Monday, December 21, 2009

Solstice, Etc.: The Cutty Wren

Steeleye Span: The Cutty Wren


There are two ways I can think of to find songs for Solstice. One can look among the works of neo-pagan singer-songwriters. Here you will find many appropriate songs. There are some musical gems, but also a great deal of music that is unlistenable. I am not plugged into this scene, so I don’t know how to tell the difference.

But, another method should be available. Surely, in places where solstice was once observed, there should be a vast body of traditional material. But, try and find it. At a glance, there would seem to be no trace left of these songs. Actually, there is indeed a vast body of traditional songs for solstice hiding in plain sight. What happened was, most of these songs are considered Christmas songs, and their pagan origins have become obscured over time.

Think about the current example. Maybe you know your scripture better than I do. Is there any reason a wren should be hunted on St Stephen’s Day? Not that I know of. And yet, in parts of the British Isles, that is exactly what happens. There are a number of wren hunting songs, and a ritual procession that goes with the hunt. The wren is placed atop a pole, wrapped in holly and ivy, and taken in ritual procession to be buried. A picture of one such procession can be seen above. You can see the holly and ivy bundle containing the wren. More pictures, as well as a fuller description of the procession and accompanying rituals, can be found here.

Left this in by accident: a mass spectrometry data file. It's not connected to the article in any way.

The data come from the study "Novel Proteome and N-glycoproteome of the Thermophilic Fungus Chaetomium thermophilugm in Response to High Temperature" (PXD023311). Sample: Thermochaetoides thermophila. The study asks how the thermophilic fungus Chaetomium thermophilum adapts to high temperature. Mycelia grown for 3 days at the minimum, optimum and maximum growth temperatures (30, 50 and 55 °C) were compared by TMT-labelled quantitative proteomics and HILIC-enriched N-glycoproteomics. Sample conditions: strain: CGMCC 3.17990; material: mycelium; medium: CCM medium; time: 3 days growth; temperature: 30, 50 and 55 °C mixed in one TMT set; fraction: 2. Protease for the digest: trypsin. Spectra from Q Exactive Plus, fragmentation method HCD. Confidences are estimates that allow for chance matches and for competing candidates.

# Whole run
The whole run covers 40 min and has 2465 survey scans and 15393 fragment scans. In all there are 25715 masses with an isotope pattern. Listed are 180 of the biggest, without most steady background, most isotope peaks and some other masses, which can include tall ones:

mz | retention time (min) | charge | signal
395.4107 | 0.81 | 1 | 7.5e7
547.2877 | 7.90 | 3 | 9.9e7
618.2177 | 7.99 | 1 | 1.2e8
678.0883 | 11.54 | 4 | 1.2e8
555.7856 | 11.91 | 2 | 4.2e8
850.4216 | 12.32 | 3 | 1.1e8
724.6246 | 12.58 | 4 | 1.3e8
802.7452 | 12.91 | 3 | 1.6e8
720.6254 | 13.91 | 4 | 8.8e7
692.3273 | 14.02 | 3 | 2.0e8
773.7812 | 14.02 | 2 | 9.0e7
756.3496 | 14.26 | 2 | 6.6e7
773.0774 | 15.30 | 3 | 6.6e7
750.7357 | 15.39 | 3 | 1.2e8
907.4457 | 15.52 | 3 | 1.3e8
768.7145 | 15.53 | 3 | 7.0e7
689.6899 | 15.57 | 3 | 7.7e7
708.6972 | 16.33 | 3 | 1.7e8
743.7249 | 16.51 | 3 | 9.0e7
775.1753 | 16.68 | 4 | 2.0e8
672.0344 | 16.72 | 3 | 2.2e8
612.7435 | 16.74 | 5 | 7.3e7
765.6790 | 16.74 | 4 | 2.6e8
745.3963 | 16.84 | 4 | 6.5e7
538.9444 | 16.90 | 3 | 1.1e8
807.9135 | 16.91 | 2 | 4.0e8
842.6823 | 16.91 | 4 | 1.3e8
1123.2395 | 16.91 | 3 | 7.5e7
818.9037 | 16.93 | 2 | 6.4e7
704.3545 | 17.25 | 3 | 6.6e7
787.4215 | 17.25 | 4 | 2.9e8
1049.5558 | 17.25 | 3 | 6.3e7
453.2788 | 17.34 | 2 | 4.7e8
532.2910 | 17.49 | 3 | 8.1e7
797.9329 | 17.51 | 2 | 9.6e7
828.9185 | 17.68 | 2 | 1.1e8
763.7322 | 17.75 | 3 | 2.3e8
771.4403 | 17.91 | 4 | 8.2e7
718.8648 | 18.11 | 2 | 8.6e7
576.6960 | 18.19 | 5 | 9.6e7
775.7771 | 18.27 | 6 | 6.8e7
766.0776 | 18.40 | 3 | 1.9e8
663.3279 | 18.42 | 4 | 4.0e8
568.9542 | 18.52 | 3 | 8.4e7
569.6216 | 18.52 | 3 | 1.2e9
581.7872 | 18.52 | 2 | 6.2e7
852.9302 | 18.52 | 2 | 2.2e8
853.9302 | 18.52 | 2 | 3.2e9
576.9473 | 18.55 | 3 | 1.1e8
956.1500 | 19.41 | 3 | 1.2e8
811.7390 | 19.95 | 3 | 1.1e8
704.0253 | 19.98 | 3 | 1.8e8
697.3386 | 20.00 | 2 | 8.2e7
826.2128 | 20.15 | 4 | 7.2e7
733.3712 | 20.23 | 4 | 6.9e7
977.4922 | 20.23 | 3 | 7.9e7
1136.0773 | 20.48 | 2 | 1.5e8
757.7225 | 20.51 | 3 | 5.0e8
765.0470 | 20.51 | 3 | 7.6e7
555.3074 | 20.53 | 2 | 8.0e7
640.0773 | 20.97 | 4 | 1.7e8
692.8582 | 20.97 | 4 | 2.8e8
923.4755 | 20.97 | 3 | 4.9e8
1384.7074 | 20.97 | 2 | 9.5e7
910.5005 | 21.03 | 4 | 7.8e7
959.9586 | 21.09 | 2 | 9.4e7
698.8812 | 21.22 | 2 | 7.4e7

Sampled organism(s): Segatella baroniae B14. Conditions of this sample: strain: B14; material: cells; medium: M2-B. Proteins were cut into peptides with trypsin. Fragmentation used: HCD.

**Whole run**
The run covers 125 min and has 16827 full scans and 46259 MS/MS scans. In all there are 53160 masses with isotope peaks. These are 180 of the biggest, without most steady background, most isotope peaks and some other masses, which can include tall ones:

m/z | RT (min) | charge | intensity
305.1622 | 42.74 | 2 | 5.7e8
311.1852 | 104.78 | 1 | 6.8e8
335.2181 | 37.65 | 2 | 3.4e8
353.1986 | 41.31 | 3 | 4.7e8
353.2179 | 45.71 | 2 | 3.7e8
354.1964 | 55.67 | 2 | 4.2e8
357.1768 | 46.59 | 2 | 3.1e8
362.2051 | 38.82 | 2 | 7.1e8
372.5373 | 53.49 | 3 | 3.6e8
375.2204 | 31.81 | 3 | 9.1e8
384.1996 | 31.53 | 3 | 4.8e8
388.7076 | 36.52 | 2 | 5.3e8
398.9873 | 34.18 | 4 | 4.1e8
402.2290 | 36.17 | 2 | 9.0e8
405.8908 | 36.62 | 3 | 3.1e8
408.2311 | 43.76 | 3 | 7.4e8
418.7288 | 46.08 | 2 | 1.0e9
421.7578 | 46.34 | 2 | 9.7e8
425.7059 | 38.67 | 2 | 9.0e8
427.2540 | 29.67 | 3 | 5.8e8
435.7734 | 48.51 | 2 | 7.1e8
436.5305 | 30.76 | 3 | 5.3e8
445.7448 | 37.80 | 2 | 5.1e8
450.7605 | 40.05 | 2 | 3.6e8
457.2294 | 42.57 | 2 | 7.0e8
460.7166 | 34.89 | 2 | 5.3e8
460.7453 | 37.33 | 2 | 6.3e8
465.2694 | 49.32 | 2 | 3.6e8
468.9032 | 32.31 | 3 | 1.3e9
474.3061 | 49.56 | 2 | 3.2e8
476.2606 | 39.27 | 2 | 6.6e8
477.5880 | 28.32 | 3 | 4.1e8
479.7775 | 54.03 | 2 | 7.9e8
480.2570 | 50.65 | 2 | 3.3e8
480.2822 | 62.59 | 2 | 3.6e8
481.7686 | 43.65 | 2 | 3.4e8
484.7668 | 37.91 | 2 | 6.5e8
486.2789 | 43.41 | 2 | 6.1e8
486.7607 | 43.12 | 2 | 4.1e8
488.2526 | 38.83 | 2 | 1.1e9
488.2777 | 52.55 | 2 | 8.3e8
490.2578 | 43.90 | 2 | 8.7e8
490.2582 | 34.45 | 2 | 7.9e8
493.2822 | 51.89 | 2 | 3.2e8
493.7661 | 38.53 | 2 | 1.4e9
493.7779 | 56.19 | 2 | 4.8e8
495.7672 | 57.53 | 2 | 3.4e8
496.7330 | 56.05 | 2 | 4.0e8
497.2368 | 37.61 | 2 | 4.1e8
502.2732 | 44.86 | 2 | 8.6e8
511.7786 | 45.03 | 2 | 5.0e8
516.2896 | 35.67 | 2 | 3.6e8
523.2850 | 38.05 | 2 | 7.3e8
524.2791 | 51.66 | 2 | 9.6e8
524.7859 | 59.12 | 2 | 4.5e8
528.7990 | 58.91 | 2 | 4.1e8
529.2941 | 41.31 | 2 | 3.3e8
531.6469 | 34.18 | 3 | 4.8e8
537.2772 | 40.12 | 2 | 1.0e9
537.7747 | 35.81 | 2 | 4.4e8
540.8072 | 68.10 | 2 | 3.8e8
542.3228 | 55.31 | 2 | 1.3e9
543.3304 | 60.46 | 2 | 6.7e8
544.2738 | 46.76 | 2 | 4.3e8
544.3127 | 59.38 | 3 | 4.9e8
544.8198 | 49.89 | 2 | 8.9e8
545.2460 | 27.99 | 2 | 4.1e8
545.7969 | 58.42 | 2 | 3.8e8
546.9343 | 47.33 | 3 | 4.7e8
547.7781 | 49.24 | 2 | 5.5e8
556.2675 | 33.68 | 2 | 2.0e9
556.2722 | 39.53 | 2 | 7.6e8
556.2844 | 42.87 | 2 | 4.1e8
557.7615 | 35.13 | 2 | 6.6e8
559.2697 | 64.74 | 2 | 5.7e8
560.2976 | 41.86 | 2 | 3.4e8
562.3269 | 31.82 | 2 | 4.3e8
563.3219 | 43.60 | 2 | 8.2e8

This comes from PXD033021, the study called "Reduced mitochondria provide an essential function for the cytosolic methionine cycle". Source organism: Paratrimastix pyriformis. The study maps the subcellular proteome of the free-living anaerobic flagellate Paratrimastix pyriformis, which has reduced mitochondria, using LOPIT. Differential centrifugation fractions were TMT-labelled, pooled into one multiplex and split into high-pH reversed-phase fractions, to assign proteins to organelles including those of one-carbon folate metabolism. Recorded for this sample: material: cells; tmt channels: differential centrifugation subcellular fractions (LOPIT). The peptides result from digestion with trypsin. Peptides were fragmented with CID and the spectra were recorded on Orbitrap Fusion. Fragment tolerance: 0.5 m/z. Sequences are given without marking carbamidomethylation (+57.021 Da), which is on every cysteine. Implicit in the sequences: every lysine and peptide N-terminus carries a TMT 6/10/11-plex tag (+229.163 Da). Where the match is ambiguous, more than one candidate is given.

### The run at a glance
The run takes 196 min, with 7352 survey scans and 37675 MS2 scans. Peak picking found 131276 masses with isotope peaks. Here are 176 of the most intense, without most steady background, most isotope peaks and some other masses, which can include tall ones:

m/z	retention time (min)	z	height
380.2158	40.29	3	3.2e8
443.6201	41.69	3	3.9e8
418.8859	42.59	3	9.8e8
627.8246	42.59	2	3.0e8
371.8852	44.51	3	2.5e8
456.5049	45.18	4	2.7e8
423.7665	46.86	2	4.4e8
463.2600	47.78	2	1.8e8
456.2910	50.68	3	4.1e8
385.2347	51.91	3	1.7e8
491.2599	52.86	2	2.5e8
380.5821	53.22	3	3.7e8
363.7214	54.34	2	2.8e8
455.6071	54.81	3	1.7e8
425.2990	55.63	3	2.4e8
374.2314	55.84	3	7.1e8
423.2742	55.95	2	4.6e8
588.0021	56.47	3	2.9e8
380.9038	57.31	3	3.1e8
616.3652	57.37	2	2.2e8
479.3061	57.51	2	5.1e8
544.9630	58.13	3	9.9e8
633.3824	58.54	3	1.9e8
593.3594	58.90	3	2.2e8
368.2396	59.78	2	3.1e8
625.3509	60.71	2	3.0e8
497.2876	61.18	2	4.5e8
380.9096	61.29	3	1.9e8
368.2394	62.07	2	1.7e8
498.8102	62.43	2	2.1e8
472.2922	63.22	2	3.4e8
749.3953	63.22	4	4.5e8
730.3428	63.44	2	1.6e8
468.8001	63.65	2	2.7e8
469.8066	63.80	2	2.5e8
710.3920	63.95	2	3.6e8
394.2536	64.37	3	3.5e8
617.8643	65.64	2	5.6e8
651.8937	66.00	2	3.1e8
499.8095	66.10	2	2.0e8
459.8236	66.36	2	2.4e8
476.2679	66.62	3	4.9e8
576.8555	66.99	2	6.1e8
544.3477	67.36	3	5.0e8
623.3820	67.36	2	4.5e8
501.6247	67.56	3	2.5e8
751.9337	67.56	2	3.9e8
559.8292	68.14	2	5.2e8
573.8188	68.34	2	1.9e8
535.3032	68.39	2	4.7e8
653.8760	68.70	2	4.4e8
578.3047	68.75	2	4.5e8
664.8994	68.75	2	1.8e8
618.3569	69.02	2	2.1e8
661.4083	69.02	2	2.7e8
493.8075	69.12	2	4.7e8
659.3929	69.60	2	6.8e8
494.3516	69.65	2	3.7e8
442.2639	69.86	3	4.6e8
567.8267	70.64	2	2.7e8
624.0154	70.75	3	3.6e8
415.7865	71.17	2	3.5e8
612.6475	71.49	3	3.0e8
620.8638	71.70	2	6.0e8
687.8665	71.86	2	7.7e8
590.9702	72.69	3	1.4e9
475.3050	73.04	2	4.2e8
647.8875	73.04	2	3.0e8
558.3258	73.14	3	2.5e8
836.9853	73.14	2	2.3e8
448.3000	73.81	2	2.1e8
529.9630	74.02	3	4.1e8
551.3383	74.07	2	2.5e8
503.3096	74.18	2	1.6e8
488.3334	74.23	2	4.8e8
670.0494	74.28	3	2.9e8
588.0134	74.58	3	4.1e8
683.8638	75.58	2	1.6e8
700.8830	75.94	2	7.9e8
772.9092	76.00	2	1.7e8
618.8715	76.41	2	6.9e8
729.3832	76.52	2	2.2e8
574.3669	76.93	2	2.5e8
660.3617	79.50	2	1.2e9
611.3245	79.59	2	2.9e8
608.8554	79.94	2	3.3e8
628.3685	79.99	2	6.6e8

I have found references that indicate that the wren in these traditions was originally a gold-crested wren, like the one pictured above. These birds are now simply known as goldcrests. It’s easy to see how this bird could be thought of as the “king of all birds”, given the golden crown he wears. It’s also easy to see how he would be associated with the sun. Solstice, in pagan belief, marks the death of the old sun god, and the birth of the young sun. The old god was ritually sacrificed so that the young one could be born. This sacrificial victim would have been a special effigy made for the ritual. (The notion that the druids practiced actual human sacrifice comes from Julius Caesar’s Gallic Wars, and was probably nothing more than wartime propaganda; there is no archeological evidence to support this idea.) So it makes all the sense in the world that the wren hunt would be a survival of old solstice customs.

So there is probably more than you ever wanted to know about the hunting of the wren. Enjoy the song, and have a blessed St Stephen’s Day.

blog comments powered by Disqus